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18 September 2014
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Clues from the Past in Ely Cathedral

By Carol Davidson Cragoe
The nave

Image of the nave of Ely Cathedral from the west
Nave at Ely Cathedral, from the west ©
Now let’s go from the Galilee through the west door into the nave. Far away towards the east is the choir and high altar. On either side are the aisles, separated from the nave by the arcades.

Ely’s nave was built in the early 12th century, so the architectural style is Romanesque. Ely’s nave originally had 13 bays. Long naves like this were typical of Anglo-Norman cathedrals and monasteries.

'Every part of the ground-plan and elevation was set out using ratios such as the Golden Section ...'

The piers of the nave arcades have an alternating A-B-A-B rhythm - first a compound pier, then a round pier with an attached shaft, then another compound pier. This moves your eye along the nave towards the east, and makes the wall seem less solid.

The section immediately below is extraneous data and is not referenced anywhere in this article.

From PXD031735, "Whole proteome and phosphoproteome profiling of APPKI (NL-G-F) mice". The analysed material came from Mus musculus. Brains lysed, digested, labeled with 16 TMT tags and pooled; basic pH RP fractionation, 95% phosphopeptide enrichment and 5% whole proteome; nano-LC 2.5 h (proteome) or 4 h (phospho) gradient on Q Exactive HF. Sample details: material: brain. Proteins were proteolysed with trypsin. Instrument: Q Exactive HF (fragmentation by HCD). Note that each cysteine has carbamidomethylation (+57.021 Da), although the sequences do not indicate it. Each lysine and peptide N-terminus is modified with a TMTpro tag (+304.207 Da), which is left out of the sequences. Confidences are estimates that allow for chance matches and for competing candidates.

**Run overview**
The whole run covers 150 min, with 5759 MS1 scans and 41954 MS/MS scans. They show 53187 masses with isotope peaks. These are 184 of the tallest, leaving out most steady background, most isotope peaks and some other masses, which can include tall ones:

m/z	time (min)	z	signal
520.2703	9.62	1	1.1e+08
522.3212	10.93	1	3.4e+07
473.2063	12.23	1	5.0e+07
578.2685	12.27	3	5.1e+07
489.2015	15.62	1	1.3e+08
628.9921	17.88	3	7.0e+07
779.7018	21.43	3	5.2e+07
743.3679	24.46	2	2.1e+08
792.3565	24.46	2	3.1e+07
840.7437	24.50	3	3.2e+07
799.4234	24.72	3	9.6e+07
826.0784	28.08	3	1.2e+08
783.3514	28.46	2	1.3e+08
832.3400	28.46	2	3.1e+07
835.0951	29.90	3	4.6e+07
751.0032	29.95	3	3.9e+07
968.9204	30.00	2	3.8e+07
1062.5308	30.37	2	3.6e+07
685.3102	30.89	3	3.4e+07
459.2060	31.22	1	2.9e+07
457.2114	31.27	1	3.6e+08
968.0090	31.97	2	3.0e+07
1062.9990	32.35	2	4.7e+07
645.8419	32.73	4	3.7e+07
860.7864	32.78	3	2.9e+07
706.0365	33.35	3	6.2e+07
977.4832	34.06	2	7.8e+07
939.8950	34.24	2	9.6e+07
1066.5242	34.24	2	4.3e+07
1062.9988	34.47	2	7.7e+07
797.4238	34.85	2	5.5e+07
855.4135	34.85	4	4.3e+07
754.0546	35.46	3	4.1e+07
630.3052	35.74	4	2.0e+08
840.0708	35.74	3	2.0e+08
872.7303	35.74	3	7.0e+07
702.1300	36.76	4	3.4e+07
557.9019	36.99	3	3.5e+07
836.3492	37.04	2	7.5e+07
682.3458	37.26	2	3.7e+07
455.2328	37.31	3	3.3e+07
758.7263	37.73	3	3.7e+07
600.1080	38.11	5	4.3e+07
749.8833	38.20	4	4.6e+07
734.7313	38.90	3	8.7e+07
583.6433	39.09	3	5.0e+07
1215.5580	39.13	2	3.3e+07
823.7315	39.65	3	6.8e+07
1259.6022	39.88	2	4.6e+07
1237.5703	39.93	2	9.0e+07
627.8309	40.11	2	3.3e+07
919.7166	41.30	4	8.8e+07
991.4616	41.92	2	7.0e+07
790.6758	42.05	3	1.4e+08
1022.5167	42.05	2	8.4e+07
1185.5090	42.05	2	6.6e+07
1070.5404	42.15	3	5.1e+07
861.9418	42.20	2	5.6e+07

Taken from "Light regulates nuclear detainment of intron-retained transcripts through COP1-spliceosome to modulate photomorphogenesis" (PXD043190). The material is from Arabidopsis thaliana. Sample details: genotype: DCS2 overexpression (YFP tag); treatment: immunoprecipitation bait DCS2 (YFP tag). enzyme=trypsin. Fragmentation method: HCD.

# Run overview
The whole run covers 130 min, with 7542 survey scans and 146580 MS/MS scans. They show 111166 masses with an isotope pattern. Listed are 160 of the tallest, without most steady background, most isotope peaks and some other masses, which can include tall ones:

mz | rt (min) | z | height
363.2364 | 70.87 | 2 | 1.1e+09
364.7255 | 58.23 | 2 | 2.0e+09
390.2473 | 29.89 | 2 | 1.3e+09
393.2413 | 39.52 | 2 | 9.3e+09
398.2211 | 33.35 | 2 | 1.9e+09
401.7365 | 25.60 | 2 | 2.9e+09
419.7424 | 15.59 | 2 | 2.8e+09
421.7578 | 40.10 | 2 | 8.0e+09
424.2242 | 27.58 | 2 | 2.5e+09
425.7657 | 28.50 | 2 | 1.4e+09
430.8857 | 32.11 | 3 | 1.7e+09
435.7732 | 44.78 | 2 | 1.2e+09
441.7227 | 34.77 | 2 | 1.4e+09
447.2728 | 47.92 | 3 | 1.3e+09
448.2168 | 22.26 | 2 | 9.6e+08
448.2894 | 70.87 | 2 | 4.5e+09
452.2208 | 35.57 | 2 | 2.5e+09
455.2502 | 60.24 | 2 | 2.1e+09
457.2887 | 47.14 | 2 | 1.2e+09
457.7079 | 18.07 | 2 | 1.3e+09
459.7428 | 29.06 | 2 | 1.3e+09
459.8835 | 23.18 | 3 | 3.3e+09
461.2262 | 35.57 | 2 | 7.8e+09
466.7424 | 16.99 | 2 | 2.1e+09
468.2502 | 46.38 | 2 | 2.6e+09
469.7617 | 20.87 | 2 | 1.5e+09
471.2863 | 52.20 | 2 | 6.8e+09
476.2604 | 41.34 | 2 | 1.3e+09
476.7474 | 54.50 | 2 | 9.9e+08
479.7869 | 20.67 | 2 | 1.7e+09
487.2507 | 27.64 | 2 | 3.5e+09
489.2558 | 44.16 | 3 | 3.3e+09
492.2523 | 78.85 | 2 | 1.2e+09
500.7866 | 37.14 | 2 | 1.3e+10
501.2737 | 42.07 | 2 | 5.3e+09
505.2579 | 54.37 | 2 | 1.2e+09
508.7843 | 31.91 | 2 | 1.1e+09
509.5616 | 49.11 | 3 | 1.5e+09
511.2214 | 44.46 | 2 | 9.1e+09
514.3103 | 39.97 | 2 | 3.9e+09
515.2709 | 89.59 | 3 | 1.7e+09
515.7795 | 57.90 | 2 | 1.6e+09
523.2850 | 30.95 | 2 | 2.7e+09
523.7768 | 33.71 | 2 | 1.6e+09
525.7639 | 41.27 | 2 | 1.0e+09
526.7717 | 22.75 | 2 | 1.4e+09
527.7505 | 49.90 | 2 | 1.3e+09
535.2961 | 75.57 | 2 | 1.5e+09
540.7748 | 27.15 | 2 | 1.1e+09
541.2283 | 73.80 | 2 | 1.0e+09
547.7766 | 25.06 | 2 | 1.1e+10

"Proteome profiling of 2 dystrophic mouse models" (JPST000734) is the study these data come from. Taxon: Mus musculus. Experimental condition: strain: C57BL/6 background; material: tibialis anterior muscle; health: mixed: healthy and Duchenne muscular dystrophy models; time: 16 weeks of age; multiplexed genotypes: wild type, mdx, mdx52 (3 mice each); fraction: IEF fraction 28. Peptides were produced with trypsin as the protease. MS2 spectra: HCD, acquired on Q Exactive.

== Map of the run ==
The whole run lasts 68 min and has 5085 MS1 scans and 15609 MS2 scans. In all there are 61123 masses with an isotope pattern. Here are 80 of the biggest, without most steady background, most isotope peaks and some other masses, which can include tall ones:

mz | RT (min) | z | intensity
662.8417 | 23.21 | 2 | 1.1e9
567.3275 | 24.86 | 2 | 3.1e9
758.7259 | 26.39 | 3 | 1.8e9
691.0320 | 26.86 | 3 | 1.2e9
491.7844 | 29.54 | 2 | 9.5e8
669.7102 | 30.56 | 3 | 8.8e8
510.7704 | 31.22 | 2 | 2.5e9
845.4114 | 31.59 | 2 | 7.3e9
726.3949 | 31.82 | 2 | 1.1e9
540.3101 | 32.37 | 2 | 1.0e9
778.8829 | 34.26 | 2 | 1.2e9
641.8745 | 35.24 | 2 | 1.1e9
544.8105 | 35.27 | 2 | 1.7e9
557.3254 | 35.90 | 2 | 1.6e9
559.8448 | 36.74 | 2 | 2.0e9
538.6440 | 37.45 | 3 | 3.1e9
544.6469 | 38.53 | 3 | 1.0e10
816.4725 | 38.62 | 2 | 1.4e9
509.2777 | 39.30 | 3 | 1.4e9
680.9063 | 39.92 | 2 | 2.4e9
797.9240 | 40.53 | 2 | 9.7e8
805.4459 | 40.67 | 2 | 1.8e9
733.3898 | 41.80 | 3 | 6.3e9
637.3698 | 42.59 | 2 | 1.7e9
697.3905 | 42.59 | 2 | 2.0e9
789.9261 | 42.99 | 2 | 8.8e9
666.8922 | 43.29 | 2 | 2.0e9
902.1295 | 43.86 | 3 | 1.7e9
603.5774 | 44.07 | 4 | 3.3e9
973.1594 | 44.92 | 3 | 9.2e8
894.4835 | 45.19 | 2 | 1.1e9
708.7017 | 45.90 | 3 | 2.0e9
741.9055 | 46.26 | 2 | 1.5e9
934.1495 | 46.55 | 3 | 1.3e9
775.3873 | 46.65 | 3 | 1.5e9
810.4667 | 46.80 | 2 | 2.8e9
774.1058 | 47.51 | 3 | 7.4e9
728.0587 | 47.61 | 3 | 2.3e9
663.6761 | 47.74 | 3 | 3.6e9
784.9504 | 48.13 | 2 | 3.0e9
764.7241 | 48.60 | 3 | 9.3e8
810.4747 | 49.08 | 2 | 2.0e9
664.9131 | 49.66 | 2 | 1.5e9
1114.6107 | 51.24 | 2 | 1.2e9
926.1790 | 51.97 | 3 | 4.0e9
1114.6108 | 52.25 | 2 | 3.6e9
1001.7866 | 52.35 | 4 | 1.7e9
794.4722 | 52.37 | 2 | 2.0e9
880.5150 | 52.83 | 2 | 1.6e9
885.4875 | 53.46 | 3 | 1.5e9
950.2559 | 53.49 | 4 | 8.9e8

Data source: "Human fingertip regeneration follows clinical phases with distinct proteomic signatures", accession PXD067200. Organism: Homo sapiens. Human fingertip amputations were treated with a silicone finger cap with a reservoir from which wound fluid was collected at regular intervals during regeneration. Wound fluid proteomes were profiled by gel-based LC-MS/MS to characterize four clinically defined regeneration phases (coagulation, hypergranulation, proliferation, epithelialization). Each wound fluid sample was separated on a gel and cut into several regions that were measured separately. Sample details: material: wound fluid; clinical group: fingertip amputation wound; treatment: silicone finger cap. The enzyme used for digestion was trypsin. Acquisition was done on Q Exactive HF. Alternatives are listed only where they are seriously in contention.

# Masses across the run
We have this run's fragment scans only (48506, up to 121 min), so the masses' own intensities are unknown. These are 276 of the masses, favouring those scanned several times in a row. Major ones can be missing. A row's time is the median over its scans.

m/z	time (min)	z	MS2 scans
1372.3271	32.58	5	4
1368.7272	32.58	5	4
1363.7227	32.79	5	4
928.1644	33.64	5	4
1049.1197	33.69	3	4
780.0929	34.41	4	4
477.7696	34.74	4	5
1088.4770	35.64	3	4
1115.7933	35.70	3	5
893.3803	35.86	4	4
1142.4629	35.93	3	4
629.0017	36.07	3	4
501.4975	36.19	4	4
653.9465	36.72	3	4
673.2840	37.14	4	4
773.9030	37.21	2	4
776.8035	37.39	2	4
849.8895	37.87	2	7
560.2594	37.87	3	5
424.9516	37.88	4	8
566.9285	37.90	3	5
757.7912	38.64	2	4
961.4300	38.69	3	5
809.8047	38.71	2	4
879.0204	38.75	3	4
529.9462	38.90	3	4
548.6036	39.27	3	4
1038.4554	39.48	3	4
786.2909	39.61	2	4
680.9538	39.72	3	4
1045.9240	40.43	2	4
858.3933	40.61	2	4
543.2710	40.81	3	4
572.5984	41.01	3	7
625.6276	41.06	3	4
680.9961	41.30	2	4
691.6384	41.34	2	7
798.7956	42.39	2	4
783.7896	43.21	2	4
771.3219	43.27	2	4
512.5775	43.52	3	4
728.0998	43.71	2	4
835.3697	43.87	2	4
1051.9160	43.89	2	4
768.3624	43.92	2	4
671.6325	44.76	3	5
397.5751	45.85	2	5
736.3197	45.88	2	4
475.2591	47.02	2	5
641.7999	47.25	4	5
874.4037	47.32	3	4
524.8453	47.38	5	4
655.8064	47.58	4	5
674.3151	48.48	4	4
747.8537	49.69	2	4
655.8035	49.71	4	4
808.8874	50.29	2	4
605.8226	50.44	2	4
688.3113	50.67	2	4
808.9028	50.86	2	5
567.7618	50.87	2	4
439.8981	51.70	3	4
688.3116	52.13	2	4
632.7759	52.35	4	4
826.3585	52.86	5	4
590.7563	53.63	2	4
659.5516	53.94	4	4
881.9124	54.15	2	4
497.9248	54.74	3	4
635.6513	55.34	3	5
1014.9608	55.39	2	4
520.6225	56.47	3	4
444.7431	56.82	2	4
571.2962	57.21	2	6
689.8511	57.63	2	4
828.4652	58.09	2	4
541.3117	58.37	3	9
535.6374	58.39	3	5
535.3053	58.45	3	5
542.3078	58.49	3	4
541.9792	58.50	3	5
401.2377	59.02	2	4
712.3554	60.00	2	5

Simultaneously, the shafts, which also appear on the compound piers, draw your eye up past the galleries and clerestory to the ceiling. Every part of the ground-plan and elevation was set out using ratios such as the Golden Section to ensure that the whole was completely harmonious.

Today you can see into the choir, but in the Middle Ages this wasn’t possible because the rood screen blocked the view. Above the screen stood the great rood, and on the nave side was an altar where masses for local lay people were said.

One bay to the east was the stone pulpitum (demolished in 1770-1) marking the beginning of the choir. About 4.5m (14ft 6in) high and about 2.5m (8ft) wide, it stretched all the way from one outer aisle wall to the other. In the 18th century it held an organ and was used as a pulpit - it probably had similar functions in the Middle Ages.

Before we leave the nave, look up at the ceiling. It is made of painted, wooden panels installed in 1858-65. Previously you could see right up into the beams of the roof. It was quite typical of Victorian restorers to do things that they thought made a church more medieval looking, even if there was no evidence that the church had really been like that in the Middle Ages.

Published: 2005-02-01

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